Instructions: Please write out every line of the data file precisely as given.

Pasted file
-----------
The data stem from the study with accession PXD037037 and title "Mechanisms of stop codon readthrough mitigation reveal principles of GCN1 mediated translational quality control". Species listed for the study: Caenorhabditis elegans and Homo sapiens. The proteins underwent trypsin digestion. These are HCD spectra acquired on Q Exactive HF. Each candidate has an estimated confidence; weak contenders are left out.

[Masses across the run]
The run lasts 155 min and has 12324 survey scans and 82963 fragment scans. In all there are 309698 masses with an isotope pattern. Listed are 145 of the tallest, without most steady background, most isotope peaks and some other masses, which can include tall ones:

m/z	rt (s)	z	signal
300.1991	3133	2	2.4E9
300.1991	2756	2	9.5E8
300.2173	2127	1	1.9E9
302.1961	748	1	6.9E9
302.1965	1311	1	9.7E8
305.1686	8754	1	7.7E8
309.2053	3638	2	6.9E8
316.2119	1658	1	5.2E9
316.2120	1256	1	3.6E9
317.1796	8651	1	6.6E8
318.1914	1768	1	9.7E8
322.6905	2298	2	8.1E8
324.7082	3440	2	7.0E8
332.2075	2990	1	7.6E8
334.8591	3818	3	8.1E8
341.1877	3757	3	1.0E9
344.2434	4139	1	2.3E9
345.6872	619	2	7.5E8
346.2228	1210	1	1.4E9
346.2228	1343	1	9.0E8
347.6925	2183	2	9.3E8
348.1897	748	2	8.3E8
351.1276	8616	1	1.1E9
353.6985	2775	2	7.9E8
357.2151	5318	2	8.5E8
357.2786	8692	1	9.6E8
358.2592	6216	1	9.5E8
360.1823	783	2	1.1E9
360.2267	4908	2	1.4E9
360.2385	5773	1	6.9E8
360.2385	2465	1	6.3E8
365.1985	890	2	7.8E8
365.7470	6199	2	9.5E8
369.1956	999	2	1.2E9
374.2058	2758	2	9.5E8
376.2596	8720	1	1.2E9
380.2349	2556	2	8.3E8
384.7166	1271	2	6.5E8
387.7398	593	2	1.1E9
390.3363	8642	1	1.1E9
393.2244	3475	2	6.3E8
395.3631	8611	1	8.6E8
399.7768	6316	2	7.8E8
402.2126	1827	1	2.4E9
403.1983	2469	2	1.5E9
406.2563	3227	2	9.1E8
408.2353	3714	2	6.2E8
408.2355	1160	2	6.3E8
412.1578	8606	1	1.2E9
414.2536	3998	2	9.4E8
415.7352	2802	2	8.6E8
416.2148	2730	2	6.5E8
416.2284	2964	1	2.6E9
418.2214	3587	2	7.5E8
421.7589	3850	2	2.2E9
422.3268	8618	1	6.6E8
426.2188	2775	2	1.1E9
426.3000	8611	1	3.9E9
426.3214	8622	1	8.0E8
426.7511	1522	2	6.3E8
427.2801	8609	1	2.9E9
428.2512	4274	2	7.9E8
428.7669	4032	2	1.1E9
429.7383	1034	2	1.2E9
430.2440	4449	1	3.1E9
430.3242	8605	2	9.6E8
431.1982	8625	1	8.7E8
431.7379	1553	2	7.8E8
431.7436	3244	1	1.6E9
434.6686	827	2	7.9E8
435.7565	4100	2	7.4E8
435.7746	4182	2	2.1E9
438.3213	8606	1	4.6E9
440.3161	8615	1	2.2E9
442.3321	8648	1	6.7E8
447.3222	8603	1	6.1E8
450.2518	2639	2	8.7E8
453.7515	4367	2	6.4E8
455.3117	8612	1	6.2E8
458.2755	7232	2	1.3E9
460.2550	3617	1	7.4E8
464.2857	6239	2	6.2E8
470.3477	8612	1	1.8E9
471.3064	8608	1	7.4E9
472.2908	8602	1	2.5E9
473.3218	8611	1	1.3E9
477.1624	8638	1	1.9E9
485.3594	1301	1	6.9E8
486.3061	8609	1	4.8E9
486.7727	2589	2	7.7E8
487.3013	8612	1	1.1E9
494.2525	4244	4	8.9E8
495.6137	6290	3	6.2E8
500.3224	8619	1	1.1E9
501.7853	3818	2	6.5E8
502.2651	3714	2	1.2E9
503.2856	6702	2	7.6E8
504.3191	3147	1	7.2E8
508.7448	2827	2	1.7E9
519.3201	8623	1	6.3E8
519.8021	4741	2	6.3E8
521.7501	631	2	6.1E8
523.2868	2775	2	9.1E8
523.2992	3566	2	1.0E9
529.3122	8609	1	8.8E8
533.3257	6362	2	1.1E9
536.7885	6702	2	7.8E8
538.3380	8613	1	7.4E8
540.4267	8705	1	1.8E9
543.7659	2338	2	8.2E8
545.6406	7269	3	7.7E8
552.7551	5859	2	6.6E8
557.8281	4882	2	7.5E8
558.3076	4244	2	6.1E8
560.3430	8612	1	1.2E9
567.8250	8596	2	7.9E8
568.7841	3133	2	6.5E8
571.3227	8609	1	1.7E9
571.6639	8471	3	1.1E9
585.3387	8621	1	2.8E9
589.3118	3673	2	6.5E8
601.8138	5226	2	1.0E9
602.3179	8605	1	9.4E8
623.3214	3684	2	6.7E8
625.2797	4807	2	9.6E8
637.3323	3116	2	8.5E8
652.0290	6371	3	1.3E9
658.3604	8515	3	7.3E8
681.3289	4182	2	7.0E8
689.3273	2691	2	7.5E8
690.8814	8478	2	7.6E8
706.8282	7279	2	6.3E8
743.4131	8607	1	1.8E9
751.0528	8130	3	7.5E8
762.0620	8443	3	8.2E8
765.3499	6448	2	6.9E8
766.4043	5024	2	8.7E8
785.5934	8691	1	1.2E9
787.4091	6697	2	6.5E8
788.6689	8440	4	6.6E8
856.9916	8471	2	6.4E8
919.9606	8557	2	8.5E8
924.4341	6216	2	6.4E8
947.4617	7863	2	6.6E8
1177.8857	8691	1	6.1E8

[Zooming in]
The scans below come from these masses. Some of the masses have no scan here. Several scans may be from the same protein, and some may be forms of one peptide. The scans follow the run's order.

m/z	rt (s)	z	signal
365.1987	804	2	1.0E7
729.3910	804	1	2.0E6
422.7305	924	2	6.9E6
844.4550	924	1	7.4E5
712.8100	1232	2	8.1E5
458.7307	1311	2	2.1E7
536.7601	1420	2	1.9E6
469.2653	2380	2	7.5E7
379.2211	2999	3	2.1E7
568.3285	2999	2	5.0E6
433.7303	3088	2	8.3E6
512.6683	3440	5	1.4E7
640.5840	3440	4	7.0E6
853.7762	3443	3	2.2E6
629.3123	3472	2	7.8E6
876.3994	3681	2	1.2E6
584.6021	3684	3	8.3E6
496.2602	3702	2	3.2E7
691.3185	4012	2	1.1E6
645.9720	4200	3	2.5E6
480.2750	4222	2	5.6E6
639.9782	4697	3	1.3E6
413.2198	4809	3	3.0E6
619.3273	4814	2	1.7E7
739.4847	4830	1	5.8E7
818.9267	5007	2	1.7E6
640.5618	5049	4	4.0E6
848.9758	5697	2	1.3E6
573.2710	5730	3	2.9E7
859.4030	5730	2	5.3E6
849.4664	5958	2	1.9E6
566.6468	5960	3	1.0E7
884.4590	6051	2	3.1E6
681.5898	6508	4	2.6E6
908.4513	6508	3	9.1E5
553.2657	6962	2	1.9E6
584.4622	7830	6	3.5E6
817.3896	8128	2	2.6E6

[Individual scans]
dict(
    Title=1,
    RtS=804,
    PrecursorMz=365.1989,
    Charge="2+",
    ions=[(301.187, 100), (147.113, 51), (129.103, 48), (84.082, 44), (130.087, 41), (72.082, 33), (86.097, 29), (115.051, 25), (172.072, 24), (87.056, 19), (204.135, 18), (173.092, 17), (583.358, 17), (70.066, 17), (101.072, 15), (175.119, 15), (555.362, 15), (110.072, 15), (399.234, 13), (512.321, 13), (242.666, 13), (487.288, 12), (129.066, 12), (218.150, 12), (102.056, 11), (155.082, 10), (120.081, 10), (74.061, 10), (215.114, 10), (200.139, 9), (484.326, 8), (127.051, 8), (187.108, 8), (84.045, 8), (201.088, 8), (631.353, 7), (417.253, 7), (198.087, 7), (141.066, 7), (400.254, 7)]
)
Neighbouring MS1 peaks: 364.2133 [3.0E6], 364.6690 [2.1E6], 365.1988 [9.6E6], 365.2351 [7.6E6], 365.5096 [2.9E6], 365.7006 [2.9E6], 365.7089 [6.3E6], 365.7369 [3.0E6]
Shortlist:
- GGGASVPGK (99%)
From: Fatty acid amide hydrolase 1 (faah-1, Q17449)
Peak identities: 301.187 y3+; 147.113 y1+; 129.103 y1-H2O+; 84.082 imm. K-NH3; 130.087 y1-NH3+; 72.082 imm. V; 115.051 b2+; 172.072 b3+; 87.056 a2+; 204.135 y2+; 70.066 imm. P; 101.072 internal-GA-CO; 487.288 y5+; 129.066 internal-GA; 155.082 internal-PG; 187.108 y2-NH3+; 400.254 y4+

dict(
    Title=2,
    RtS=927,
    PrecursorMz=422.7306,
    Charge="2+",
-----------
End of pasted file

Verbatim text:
The data stem from the study with accession PXD037037 and title "Mechanisms of stop codon readthrough mitigation reveal principles of GCN1 mediated translational quality control". Species listed for the study: Caenorhabditis elegans and Homo sapiens. The proteins underwent trypsin digestion. These are HCD spectra acquired on Q Exactive HF. Each candidate has an estimated confidence; weak contenders are left out.

[Masses across the run]
The run lasts 155 min and has 12324 survey scans and 82963 fragment scans. In all there are 309698 masses with an isotope pattern. Listed are 145 of the tallest, without most steady background, most isotope peaks and some other masses, which can include tall ones:

m/z	rt (s)	z	signal
300.1991	3133	2	2.4E9
300.1991	2756	2	9.5E8
300.2173	2127	1	1.9E9
302.1961	748	1	6.9E9
302.1965	1311	1	9.7E8
305.1686	8754	1	7.7E8
309.2053	3638	2	6.9E8
316.2119	1658	1	5.2E9
316.2120	1256	1	3.6E9
317.1796	8651	1	6.6E8
318.1914	1768	1	9.7E8
322.6905	2298	2	8.1E8
324.7082	3440	2	7.0E8
332.2075	2990	1	7.6E8
334.8591	3818	3	8.1E8
341.1877	3757	3	1.0E9
344.2434	4139	1	2.3E9
345.6872	619	2	7.5E8
346.2228	1210	1	1.4E9
346.2228	1343	1	9.0E8
347.6925	2183	2	9.3E8
348.1897	748	2	8.3E8
351.1276	8616	1	1.1E9
353.6985	2775	2	7.9E8
357.2151	5318	2	8.5E8
357.2786	8692	1	9.6E8
358.2592	6216	1	9.5E8
360.1823	783	2	1.1E9
360.2267	4908	2	1.4E9
360.2385	5773	1	6.9E8
360.2385	2465	1	6.3E8
365.1985	890	2	7.8E8
365.7470	6199	2	9.5E8
369.1956	999	2	1.2E9
374.2058	2758	2	9.5E8
376.2596	8720	1	1.2E9
380.2349	2556	2	8.3E8
384.7166	1271	2	6.5E8
387.7398	593	2	1.1E9
390.3363	8642	1	1.1E9
393.2244	3475	2	6.3E8
395.3631	8611	1	8.6E8
399.7768	6316	2	7.8E8
402.2126	1827	1	2.4E9
403.1983	2469	2	1.5E9
406.2563	3227	2	9.1E8
408.2353	3714	2	6.2E8
408.2355	1160	2	6.3E8
412.1578	8606	1	1.2E9
414.2536	3998	2	9.4E8
415.7352	2802	2	8.6E8
416.2148	2730	2	6.5E8
416.2284	2964	1	2.6E9
418.2214	3587	2	7.5E8
421.7589	3850	2	2.2E9
422.3268	8618	1	6.6E8
426.2188	2775	2	1.1E9
426.3000	8611	1	3.9E9
426.3214	8622	1	8.0E8
426.7511	1522	2	6.3E8
427.2801	8609	1	2.9E9
428.2512	4274	2	7.9E8
428.7669	4032	2	1.1E9
429.7383	1034	2	1.2E9
430.2440	4449	1	3.1E9
430.3242	8605	2	9.6E8
431.1982	8625	1	8.7E8
431.7379	1553	2	7.8E8
431.7436	3244	1	1.6E9
434.6686	827	2	7.9E8
435.7565	4100	2	7.4E8
435.7746	4182	2	2.1E9
438.3213	8606	1	4.6E9
440.3161	8615	1	2.2E9
442.3321	8648	1	6.7E8
447.3222	8603	1	6.1E8
450.2518	2639	2	8.7E8
453.7515	4367	2	6.4E8
455.3117	8612	1	6.2E8
458.2755	7232	2	1.3E9
460.2550	3617	1	7.4E8
464.2857	6239	2	6.2E8
470.3477	8612	1	1.8E9
471.3064	8608	1	7.4E9
472.2908	8602	1	2.5E9
473.3218	8611	1	1.3E9
477.1624	8638	1	1.9E9
485.3594	1301	1	6.9E8
486.3061	8609	1	4.8E9
486.7727	2589	2	7.7E8
487.3013	8612	1	1.1E9
494.2525	4244	4	8.9E8
495.6137	6290	3	6.2E8
500.3224	8619	1	1.1E9
501.7853	3818	2	6.5E8
502.2651	3714	2	1.2E9
503.2856	6702	2	7.6E8
504.3191	3147	1	7.2E8
508.7448	2827	2	1.7E9
519.3201	8623	1	6.3E8
519.8021	4741	2	6.3E8
521.7501	631	2	6.1E8
523.2868	2775	2	9.1E8
523.2992	3566	2	1.0E9
529.3122	8609	1	8.8E8
533.3257	6362	2	1.1E9
536.7885	6702	2	7.8E8
538.3380	8613	1	7.4E8
540.4267	8705	1	1.8E9
543.7659	2338	2	8.2E8
545.6406	7269	3	7.7E8
552.7551	5859	2	6.6E8
557.8281	4882	2	7.5E8
558.3076	4244	2	6.1E8
560.3430	8612	1	1.2E9
567.8250	8596	2	7.9E8
568.7841	3133	2	6.5E8
571.3227	8609	1	1.7E9
571.6639	8471	3	1.1E9
585.3387	8621	1	2.8E9
589.3118	3673	2	6.5E8
601.8138	5226	2	1.0E9
602.3179	8605	1	9.4E8
623.3214	3684	2	6.7E8
625.2797	4807	2	9.6E8
637.3323	3116	2	8.5E8
652.0290	6371	3	1.3E9
658.3604	8515	3	7.3E8
681.3289	4182	2	7.0E8
689.3273	2691	2	7.5E8
690.8814	8478	2	7.6E8
706.8282	7279	2	6.3E8
743.4131	8607	1	1.8E9
751.0528	8130	3	7.5E8
762.0620	8443	3	8.2E8
765.3499	6448	2	6.9E8
766.4043	5024	2	8.7E8
785.5934	8691	1	1.2E9
787.4091	6697	2	6.5E8
788.6689	8440	4	6.6E8
856.9916	8471	2	6.4E8
919.9606	8557	2	8.5E8
924.4341	6216	2	6.4E8
947.4617	7863	2	6.6E8
1177.8857	8691	1	6.1E8

[Zooming in]
The scans below come from these masses. Some of the masses have no scan here. Several scans may be from the same protein, and some may be forms of one peptide. The scans follow the run's order.

m/z	rt (s)	z	signal
365.1987	804	2	1.0E7
729.3910	804	1	2.0E6
422.7305	924	2	6.9E6
844.4550	924	1	7.4E5
712.8100	1232	2	8.1E5
458.7307	1311	2	2.1E7
536.7601	1420	2	1.9E6
469.2653	2380	2	7.5E7
379.2211	2999	3	2.1E7
568.3285	2999	2	5.0E6
433.7303	3088	2	8.3E6
512.6683	3440	5	1.4E7
640.5840	3440	4	7.0E6
853.7762	3443	3	2.2E6
629.3123	3472	2	7.8E6
876.3994	3681	2	1.2E6
584.6021	3684	3	8.3E6
496.2602	3702	2	3.2E7
691.3185	4012	2	1.1E6
645.9720	4200	3	2.5E6
480.2750	4222	2	5.6E6
639.9782	4697	3	1.3E6
413.2198	4809	3	3.0E6
619.3273	4814	2	1.7E7
739.4847	4830	1	5.8E7
818.9267	5007	2	1.7E6
640.5618	5049	4	4.0E6
848.9758	5697	2	1.3E6
573.2710	5730	3	2.9E7
859.4030	5730	2	5.3E6
849.4664	5958	2	1.9E6
566.6468	5960	3	1.0E7
884.4590	6051	2	3.1E6
681.5898	6508	4	2.6E6
908.4513	6508	3	9.1E5
553.2657	6962	2	1.9E6
584.4622	7830	6	3.5E6
817.3896	8128	2	2.6E6

[Individual scans]
dict(
    Title=1,
    RtS=804,
    PrecursorMz=365.1989,
    Charge="2+",
    ions=[(301.187, 100), (147.113, 51), (129.103, 48), (84.082, 44), (130.087, 41), (72.082, 33), (86.097, 29), (115.051, 25), (172.072, 24), (87.056, 19), (204.135, 18), (173.092, 17), (583.358, 17), (70.066, 17), (101.072, 15), (175.119, 15), (555.362, 15), (110.072, 15), (399.234, 13), (512.321, 13), (242.666, 13), (487.288, 12), (129.066, 12), (218.150, 12), (102.056, 11), (155.082, 10), (120.081, 10), (74.061, 10), (215.114, 10), (200.139, 9), (484.326, 8), (127.051, 8), (187.108, 8), (84.045, 8), (201.088, 8), (631.353, 7), (417.253, 7), (198.087, 7), (141.066, 7), (400.254, 7)]
)
Neighbouring MS1 peaks: 364.2133 [3.0E6], 364.6690 [2.1E6], 365.1988 [9.6E6], 365.2351 [7.6E6], 365.5096 [2.9E6], 365.7006 [2.9E6], 365.7089 [6.3E6], 365.7369 [3.0E6]
Shortlist:
- GGGASVPGK (99%)
From: Fatty acid amide hydrolase 1 (faah-1, Q17449)
Peak identities: 301.187 y3+; 147.113 y1+; 129.103 y1-H2O+; 84.082 imm. K-NH3; 130.087 y1-NH3+; 72.082 imm. V; 115.051 b2+; 172.072 b3+; 87.056 a2+; 204.135 y2+; 70.066 imm. P; 101.072 internal-GA-CO; 487.288 y5+; 129.066 internal-GA; 155.082 internal-PG; 187.108 y2-NH3+; 400.254 y4+

dict(
    Title=2,
    RtS=927,
    PrecursorMz=422.7306,
    Charge="2+",